Conditions for optimal juice fermentation.
• The turbulent fermentation starts faster and is more intensive, thus favorably accelerating the fermentation process, if the yeast can operate at its optimum temperature (15 – 20°C).
• If the juice has been sweetened with more sugar, it is the syrup or solution of the must with sugar that must completely dissolve in it. The yeast cannot ferment the sugar, if its crystals lie at the bottom of the vessel.
• The higher the sugar concentration in the juice, that is, the higher the weight of the must, the longer the fermentation process takes. Too much sugar (above 130 ° Ochsle) it slows down fermentation or prevents it altogether.
• A wine with a more distinctive flavor is obtained then, when the juice, after pressing, is left for a day, then it is separated from the sediment formed at the bottom (this treatment is called "degumming"). In this way, larger sludge particles and mucilaginants are separated, which not only inhibit fermentation, but also they are a breeding ground for harmful microbes.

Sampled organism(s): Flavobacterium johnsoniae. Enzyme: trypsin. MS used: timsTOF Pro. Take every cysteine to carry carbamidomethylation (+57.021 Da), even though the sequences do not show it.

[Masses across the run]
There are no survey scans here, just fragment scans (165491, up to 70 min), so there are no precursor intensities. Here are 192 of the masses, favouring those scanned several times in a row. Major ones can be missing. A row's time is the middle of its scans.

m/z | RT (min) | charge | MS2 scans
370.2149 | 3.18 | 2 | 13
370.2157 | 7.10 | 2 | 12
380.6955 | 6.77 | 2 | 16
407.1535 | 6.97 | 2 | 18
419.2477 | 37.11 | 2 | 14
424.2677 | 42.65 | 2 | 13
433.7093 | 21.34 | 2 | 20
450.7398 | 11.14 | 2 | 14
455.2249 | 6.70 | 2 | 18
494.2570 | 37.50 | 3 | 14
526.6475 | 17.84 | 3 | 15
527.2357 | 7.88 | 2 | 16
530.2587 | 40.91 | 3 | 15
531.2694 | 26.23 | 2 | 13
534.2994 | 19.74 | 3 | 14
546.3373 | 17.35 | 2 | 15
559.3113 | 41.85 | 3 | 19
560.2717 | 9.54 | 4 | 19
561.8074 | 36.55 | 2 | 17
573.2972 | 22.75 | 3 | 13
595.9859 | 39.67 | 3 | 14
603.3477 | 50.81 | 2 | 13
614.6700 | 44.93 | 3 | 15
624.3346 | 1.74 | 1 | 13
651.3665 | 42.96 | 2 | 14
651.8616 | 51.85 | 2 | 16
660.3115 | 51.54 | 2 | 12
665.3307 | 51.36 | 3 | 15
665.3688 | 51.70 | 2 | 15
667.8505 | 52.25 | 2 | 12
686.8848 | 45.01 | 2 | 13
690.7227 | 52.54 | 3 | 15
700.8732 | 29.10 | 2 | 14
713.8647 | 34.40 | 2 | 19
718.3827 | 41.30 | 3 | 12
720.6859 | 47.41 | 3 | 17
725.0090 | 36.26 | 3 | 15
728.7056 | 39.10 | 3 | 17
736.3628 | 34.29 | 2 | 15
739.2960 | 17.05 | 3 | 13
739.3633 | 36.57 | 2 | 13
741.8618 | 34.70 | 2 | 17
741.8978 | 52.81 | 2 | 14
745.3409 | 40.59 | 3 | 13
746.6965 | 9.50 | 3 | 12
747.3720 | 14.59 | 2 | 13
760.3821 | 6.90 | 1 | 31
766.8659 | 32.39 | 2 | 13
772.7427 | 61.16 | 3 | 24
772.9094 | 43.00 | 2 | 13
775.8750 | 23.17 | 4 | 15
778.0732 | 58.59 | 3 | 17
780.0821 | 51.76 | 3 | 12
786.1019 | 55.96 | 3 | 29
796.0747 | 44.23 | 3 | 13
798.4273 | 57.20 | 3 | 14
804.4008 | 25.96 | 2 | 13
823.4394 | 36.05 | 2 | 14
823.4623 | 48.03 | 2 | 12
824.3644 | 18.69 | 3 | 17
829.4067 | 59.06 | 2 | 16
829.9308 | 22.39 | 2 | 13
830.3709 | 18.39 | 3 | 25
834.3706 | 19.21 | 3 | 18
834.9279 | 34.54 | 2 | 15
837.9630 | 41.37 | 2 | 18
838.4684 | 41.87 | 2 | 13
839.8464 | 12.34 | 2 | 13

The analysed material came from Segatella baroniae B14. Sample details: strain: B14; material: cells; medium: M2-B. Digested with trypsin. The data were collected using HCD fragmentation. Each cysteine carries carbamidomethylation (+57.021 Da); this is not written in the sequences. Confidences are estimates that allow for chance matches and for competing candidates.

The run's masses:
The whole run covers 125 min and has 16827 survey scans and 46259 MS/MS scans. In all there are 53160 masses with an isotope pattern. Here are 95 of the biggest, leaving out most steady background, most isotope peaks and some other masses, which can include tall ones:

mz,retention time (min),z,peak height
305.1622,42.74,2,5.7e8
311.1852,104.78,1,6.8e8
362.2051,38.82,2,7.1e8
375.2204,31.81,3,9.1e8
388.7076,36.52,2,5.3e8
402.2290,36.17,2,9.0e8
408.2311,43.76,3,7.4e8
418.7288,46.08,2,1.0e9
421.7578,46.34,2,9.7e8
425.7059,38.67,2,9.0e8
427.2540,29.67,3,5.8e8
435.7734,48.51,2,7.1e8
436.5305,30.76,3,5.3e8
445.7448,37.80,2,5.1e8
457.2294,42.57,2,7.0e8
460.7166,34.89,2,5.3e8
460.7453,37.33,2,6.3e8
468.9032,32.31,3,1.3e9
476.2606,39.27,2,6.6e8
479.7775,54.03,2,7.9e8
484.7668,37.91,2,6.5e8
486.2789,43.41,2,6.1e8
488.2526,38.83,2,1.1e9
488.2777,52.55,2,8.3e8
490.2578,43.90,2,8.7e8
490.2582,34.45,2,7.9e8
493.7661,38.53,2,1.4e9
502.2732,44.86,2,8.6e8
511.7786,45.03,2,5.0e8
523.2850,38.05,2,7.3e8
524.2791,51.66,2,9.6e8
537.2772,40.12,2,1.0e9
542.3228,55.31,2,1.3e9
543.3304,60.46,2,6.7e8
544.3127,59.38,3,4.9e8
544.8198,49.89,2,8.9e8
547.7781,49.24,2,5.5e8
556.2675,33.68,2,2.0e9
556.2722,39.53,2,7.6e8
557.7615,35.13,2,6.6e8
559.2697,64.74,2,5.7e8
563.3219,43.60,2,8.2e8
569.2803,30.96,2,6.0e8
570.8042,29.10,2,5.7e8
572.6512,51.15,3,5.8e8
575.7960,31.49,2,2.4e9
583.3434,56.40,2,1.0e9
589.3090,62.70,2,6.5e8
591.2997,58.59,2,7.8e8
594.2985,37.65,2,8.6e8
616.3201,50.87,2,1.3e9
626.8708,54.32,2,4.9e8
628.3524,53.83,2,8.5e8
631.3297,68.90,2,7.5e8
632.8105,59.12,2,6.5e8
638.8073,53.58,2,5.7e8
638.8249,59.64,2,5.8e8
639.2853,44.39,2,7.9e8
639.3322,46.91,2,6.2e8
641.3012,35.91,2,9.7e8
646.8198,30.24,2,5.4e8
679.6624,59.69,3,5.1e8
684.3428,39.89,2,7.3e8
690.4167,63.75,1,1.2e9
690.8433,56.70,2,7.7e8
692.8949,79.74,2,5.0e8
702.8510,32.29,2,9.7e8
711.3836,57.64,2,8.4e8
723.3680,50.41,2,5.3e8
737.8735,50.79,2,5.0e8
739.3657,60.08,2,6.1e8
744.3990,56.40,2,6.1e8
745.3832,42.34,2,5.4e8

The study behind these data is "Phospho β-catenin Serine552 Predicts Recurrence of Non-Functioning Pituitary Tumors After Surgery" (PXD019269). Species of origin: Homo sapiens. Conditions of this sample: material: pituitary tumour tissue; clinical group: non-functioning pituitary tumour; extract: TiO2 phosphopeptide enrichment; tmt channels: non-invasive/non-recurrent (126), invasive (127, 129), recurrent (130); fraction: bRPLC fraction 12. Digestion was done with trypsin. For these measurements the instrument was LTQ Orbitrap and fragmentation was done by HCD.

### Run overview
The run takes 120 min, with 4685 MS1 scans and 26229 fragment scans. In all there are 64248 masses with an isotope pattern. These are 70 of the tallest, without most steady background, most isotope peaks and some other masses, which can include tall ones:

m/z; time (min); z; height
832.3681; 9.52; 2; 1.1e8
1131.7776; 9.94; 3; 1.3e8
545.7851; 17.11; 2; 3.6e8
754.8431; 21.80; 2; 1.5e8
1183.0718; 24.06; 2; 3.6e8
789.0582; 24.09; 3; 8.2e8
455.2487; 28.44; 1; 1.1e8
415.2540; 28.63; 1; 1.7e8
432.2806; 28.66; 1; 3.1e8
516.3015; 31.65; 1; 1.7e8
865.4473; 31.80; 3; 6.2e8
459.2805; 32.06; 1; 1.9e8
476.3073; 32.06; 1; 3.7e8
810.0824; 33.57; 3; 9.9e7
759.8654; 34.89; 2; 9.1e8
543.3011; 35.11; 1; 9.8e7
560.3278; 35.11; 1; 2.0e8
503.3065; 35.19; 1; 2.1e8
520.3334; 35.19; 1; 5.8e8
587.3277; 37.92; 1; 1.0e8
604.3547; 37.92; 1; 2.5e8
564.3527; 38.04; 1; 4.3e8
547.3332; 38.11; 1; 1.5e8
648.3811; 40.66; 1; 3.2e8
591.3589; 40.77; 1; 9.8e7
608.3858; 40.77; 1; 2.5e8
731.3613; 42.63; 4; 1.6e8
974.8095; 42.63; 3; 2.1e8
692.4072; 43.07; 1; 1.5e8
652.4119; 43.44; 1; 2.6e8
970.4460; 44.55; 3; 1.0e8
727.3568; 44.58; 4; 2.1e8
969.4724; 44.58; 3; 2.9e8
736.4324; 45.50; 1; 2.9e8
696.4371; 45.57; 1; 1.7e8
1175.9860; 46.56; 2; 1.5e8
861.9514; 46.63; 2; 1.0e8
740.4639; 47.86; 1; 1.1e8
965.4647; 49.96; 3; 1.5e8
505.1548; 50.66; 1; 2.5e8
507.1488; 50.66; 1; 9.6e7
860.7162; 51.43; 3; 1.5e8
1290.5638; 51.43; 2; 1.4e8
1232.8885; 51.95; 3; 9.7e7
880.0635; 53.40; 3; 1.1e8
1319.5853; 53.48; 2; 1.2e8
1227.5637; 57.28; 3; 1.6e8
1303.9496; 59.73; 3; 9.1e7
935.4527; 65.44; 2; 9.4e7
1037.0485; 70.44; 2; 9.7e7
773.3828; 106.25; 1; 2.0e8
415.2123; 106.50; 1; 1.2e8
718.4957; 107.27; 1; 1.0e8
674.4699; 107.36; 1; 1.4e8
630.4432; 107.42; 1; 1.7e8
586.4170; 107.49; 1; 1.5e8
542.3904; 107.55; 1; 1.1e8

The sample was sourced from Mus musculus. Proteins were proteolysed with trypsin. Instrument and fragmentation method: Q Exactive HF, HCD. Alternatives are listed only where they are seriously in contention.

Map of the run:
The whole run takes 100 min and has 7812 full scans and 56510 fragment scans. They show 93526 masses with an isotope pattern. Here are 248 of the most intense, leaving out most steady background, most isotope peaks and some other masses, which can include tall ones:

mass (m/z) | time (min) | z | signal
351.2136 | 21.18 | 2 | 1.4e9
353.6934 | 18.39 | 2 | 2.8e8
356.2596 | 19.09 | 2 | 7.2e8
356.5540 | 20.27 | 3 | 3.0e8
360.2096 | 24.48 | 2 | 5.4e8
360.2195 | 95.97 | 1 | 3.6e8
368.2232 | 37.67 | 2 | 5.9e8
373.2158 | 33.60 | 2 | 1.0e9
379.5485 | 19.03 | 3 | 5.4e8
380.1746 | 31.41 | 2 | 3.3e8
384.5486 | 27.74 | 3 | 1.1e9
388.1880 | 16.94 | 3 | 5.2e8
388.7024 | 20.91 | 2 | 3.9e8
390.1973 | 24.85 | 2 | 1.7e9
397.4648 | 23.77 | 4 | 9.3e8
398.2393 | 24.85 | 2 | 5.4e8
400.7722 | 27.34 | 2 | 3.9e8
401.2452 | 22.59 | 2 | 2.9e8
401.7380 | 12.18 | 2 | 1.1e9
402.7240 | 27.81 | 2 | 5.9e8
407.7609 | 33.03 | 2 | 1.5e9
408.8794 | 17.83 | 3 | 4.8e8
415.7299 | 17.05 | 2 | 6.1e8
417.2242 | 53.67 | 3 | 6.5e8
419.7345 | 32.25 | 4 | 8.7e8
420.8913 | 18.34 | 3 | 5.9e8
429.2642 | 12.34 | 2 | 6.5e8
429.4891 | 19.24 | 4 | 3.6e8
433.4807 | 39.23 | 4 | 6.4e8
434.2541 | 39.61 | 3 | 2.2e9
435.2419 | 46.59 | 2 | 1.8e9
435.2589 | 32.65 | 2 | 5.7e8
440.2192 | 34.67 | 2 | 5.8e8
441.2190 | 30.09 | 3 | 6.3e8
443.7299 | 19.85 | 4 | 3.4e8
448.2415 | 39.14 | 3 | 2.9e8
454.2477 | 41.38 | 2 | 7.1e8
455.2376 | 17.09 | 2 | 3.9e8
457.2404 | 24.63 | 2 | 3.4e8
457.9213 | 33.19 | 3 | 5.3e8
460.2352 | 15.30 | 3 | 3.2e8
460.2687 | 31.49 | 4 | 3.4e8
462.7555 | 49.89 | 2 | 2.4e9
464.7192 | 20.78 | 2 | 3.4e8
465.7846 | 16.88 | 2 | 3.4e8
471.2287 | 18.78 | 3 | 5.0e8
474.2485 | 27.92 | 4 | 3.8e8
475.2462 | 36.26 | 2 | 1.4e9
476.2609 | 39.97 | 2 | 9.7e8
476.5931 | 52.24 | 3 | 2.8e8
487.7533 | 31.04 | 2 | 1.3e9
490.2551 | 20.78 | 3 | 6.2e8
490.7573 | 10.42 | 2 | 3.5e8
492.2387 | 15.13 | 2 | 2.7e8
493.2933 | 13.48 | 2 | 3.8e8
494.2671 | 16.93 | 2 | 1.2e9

• Avoid diluting the juice too much with water (e.g, to get more wine). This can only possibly be done with very acidic fruit. Insufficient acid concentration in the juice increases its susceptibility to the action of microorganisms.
• The hydraulic closure must be very tight, so that a blanket of carbon dioxide remains above the setting surface.
• The fermentation vessel should always only be filled with 4/5. The fluid increases in volume, creates foam (the so-called "cap") and raises its level up to the closing height. If you blow too much juice into the vessel, to fermentujący, the foamed must will get out through the fermentation tube. Clean the vessel and collect the foam from the top (you can also try the fermenting must several times!). Foam is an ideal breeding ground for harmful external factors.